How Nutrition Affects Teens Mental Health

Teenagers are in a critical growth period of their life. Their bodies are undergoing rapid changes, as well as their brain. They are also at a stage in their life where they are beginning to make more independent decisions for their lifestyle and livelihood.

One of the biggest everyday choices they make is what and how they choose to eat. And their choices not only affect their physical health but their mental health as well.

Researchers are slowly realizing that if you want to change your brain, change your diet. Diet and mental health are more connected than you might think, and may be something to consider moving forward in guiding your teen’s dietary habits.

Feed Your Brain: Neurotransmitters and Diet

Researchers are becoming more interested in the link between diet, the brain, and mental health, and it looks like good food brings good mood. Serotonin is a neurotransmitter in charge of mood, sleep, appetite, and pain regulation. Surprisingly, 95% of your serotonin is produced in your gastrointestinal tract. And the production of neurotransmitters like serotonin is affected by the good bacteria in your gut.

This makes the link between mental health and diet make more sense, with certain eating habits promoting better mental health than others. Studies show that those who eat diets such as the Mediterranean and Japanese diets, which are rich in vegetables, fruits, fish, and seafood, were found to be at 25-30% lower risk for depression compared to the typical Western diet.

This is also possibly due to the lack of processed and refined foods and sugars commonly found in Western dietary patterns, as higher sugar intake has been associated with worsening depression and other mental health disorders due to inflammation throughout the brain and body.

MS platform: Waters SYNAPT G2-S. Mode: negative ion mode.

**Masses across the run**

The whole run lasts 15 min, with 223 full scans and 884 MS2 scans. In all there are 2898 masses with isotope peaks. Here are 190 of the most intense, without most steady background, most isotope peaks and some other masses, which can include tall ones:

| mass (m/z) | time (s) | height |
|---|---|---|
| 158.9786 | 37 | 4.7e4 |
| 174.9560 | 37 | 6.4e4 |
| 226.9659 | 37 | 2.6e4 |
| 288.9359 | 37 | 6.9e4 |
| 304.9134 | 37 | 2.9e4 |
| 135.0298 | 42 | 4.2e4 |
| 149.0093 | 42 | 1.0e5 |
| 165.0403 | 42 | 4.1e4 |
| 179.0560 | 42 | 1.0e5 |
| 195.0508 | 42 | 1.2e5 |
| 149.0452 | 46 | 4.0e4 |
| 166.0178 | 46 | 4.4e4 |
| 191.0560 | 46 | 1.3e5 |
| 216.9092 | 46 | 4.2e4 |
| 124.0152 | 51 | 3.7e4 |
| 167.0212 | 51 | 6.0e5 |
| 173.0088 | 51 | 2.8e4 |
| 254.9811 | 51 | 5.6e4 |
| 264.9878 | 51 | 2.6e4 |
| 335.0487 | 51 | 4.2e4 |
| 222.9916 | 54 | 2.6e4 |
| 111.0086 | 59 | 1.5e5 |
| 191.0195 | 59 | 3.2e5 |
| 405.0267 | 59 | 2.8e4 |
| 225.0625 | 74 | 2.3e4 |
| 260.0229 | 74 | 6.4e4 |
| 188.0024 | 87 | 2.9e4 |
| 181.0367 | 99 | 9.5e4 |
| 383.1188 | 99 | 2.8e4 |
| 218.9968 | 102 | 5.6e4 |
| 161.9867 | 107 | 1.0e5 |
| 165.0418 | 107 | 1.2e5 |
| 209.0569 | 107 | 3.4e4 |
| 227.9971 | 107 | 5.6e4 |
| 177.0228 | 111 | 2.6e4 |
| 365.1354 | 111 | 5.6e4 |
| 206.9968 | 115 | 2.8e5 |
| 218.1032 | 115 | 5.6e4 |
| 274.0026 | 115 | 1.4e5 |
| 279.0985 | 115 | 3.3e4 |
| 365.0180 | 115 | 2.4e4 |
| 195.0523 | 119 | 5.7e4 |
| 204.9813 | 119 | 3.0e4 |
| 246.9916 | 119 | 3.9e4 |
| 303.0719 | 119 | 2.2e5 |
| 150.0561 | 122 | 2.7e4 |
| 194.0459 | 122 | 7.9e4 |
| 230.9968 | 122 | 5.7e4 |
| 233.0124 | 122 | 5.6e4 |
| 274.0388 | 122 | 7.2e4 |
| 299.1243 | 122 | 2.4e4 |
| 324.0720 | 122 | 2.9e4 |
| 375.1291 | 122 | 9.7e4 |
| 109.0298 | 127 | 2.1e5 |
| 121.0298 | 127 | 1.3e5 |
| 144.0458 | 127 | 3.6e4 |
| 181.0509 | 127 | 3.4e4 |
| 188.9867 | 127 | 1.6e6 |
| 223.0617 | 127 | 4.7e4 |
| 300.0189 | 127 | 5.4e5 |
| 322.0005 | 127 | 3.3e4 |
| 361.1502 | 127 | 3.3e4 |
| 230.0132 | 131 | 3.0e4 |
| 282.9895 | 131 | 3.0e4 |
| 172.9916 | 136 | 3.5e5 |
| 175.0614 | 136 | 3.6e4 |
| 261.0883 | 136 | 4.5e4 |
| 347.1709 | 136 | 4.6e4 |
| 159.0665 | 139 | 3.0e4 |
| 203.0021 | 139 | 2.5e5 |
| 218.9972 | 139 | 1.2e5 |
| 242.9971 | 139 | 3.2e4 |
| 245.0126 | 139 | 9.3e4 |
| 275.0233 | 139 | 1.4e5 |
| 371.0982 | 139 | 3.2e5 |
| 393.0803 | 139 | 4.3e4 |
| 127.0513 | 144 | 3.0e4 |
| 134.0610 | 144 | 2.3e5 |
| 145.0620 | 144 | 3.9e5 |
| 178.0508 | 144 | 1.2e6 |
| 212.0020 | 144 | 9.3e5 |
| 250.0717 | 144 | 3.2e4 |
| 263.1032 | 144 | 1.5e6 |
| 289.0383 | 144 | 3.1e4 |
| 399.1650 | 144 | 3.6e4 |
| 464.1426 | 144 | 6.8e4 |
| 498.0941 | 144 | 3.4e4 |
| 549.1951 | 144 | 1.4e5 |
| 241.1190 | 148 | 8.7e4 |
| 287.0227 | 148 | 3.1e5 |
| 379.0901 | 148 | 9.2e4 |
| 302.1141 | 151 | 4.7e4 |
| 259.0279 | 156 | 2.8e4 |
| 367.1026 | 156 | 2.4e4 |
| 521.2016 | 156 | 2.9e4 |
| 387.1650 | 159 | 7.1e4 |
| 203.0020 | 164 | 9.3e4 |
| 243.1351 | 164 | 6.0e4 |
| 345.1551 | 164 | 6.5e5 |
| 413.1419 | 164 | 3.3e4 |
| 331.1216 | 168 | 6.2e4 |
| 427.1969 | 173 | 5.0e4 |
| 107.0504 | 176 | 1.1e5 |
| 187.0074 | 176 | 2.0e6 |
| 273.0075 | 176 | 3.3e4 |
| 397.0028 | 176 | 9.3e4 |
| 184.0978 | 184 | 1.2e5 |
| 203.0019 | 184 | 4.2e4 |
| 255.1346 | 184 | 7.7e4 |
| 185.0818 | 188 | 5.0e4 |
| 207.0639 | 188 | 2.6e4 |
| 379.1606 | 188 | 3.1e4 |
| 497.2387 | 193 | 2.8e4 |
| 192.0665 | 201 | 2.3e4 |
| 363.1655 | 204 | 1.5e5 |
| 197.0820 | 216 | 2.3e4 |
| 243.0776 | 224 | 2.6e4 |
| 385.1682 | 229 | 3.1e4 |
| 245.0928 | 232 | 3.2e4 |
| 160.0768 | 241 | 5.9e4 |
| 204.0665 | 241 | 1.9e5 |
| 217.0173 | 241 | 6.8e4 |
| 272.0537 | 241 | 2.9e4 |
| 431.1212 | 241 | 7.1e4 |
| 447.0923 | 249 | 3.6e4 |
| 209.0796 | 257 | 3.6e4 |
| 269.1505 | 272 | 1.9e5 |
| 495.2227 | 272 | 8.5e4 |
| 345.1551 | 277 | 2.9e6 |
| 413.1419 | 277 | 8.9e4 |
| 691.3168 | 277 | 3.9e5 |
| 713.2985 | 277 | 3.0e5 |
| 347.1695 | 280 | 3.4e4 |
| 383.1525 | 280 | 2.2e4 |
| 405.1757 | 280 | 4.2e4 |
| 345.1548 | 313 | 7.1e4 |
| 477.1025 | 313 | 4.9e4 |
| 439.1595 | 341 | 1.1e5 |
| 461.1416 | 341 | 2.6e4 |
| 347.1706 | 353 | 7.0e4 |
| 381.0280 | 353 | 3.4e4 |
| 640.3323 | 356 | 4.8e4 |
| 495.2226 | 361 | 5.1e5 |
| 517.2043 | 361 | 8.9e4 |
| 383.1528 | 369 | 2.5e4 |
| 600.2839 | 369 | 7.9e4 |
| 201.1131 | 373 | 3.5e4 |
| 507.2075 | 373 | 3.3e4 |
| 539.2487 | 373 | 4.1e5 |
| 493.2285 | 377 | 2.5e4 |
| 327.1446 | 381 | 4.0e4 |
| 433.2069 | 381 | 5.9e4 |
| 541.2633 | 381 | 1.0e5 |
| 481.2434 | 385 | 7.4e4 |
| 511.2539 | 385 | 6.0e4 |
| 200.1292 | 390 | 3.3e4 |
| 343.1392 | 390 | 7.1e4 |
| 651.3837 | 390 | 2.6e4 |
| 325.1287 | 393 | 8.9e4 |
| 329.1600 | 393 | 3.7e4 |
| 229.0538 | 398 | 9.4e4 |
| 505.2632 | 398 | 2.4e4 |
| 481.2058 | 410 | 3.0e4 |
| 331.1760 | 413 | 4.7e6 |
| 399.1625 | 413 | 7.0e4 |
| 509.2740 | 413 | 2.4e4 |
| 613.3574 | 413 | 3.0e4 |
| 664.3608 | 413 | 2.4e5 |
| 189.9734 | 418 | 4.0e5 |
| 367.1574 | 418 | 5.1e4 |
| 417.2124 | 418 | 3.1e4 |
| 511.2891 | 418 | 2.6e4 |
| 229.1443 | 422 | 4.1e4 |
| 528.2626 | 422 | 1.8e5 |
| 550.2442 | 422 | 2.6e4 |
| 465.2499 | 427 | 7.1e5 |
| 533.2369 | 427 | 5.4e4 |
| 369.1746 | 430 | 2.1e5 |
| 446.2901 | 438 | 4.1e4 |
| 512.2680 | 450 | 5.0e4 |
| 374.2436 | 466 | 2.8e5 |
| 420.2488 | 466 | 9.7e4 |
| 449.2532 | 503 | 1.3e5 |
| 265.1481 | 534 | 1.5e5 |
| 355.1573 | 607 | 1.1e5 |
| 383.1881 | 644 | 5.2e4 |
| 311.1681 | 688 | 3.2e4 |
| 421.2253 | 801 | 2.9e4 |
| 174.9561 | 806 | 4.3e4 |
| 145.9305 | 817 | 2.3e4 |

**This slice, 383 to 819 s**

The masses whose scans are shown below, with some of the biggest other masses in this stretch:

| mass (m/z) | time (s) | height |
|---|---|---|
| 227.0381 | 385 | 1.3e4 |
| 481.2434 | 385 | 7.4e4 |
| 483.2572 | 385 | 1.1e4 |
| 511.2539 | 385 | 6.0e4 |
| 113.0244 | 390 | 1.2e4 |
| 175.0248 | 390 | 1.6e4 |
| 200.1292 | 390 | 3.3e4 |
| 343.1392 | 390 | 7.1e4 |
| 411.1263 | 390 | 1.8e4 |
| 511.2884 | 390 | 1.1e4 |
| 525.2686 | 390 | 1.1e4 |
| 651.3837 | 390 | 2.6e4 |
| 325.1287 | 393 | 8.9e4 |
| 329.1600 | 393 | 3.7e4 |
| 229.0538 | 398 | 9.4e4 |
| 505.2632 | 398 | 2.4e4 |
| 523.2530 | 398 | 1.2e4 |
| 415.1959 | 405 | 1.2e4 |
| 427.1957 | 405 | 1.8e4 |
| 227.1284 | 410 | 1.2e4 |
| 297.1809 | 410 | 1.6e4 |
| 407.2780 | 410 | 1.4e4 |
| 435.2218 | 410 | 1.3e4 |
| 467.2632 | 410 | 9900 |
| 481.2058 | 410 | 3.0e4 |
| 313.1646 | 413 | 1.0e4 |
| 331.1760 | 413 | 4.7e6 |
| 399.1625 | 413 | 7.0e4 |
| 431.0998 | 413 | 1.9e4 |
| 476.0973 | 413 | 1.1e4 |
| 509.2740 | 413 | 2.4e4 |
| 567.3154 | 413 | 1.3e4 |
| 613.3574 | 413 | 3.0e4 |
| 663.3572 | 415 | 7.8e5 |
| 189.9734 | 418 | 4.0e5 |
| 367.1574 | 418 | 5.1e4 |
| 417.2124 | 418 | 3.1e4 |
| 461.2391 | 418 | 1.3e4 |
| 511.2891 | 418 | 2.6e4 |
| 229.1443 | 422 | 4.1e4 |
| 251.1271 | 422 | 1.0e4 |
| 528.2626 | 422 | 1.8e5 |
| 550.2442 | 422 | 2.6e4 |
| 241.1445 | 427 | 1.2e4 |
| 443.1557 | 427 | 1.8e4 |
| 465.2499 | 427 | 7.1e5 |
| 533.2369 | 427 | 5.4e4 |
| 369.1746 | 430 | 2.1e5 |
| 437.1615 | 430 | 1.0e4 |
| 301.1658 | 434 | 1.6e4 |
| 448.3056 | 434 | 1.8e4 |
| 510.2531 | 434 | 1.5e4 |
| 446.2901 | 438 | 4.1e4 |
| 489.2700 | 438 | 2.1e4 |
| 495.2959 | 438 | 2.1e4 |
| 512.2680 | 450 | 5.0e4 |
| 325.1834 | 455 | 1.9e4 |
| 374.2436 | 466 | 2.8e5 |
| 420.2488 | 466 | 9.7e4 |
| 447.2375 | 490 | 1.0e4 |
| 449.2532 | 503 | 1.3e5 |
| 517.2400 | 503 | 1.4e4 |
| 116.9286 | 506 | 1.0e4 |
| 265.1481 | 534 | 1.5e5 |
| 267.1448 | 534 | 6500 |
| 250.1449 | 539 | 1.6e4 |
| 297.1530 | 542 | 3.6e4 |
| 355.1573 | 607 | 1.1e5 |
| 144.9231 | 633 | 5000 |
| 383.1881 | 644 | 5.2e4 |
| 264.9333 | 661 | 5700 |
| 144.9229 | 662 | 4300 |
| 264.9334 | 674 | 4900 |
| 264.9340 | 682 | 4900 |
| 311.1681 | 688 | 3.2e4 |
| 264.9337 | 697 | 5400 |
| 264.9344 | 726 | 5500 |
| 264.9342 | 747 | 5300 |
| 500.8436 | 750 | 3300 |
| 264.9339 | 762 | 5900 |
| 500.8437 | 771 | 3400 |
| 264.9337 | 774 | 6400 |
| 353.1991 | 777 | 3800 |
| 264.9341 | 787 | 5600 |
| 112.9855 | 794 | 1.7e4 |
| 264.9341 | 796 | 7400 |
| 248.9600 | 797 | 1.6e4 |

Your Teen’s Gut and Mental Health

Further explaining the link between our gut and mental health, scientists have recently started to refer to our digestive system as a “second brain”. The gut microbiota, A.K.A. the microorganisms that live in our digestive tract, and the brain are in constant communication with each other. Gut microbes were discovered to directly influence brain function in the 90s, and since then studies have found that the gut microbiota plays a large role in anxiety, mood, cognition, and pain regulation.

So how do we keep our gut flora happy? We acquire our first set of microbes at birth, and after that the biggest determinant of gut microbiome composition is diet. Though there aren’t specific foods that can target certain mental health issues, there are foods that positively affect our overall gut health. A high-fiber diet consistent with prebiotics and probiotics feeds our beneficial gut bacteria, limits the growth of certain harmful bacteria and inflammation, and improves the absorption of nutrients.


So What Should My Teen Eat?

Most of us know that we should focus on nutritious food, including fruits, vegetables, grains, protein, and healthy oils and fat. But to promote mental health specifically, research suggests the following can be helpful.


  • Prebiotics are fibers that help the good bacteria in your gut grow. This kind of fiber is found in foods such as garlic, bananas, onions, apples, leafy greens, and whole oats.
  • Probiotics which are live bacteria and yeast good for your digestive system. The best sources of probiotics are fermented foods such as yogurt, kimchi, pickled vegetables, miso, and kombucha.
  • Polyphenols are food compounds that fight inflammation, infection, and bacteria bad for your gut. Look out for colorful foods and drinks, such as nuts, berries, tea, and coffee.
  • Omega-3 Fatty Acids have been found to promote greater microbial gut diversity, lowering inflammation and reducing depressive symptoms. You can find this in fatty fish and some shellfish.


  • Processed foods can lead to inflammation in the body and increased disease risk, including depression and anxiety. This includes sugar, starch, hydrogenated fats, and lab-made chemical additives like flavor enhancers and food colorings.
  • Red meat can lead to the growth of bad bacteria that can negatively impact immune function and emotional state, with studies showing a correlation between high red meat intake and depressive symptoms. Because of this, stick to the recommended three portions per week of red meat, or choose leaner meats such as chicken and seafood.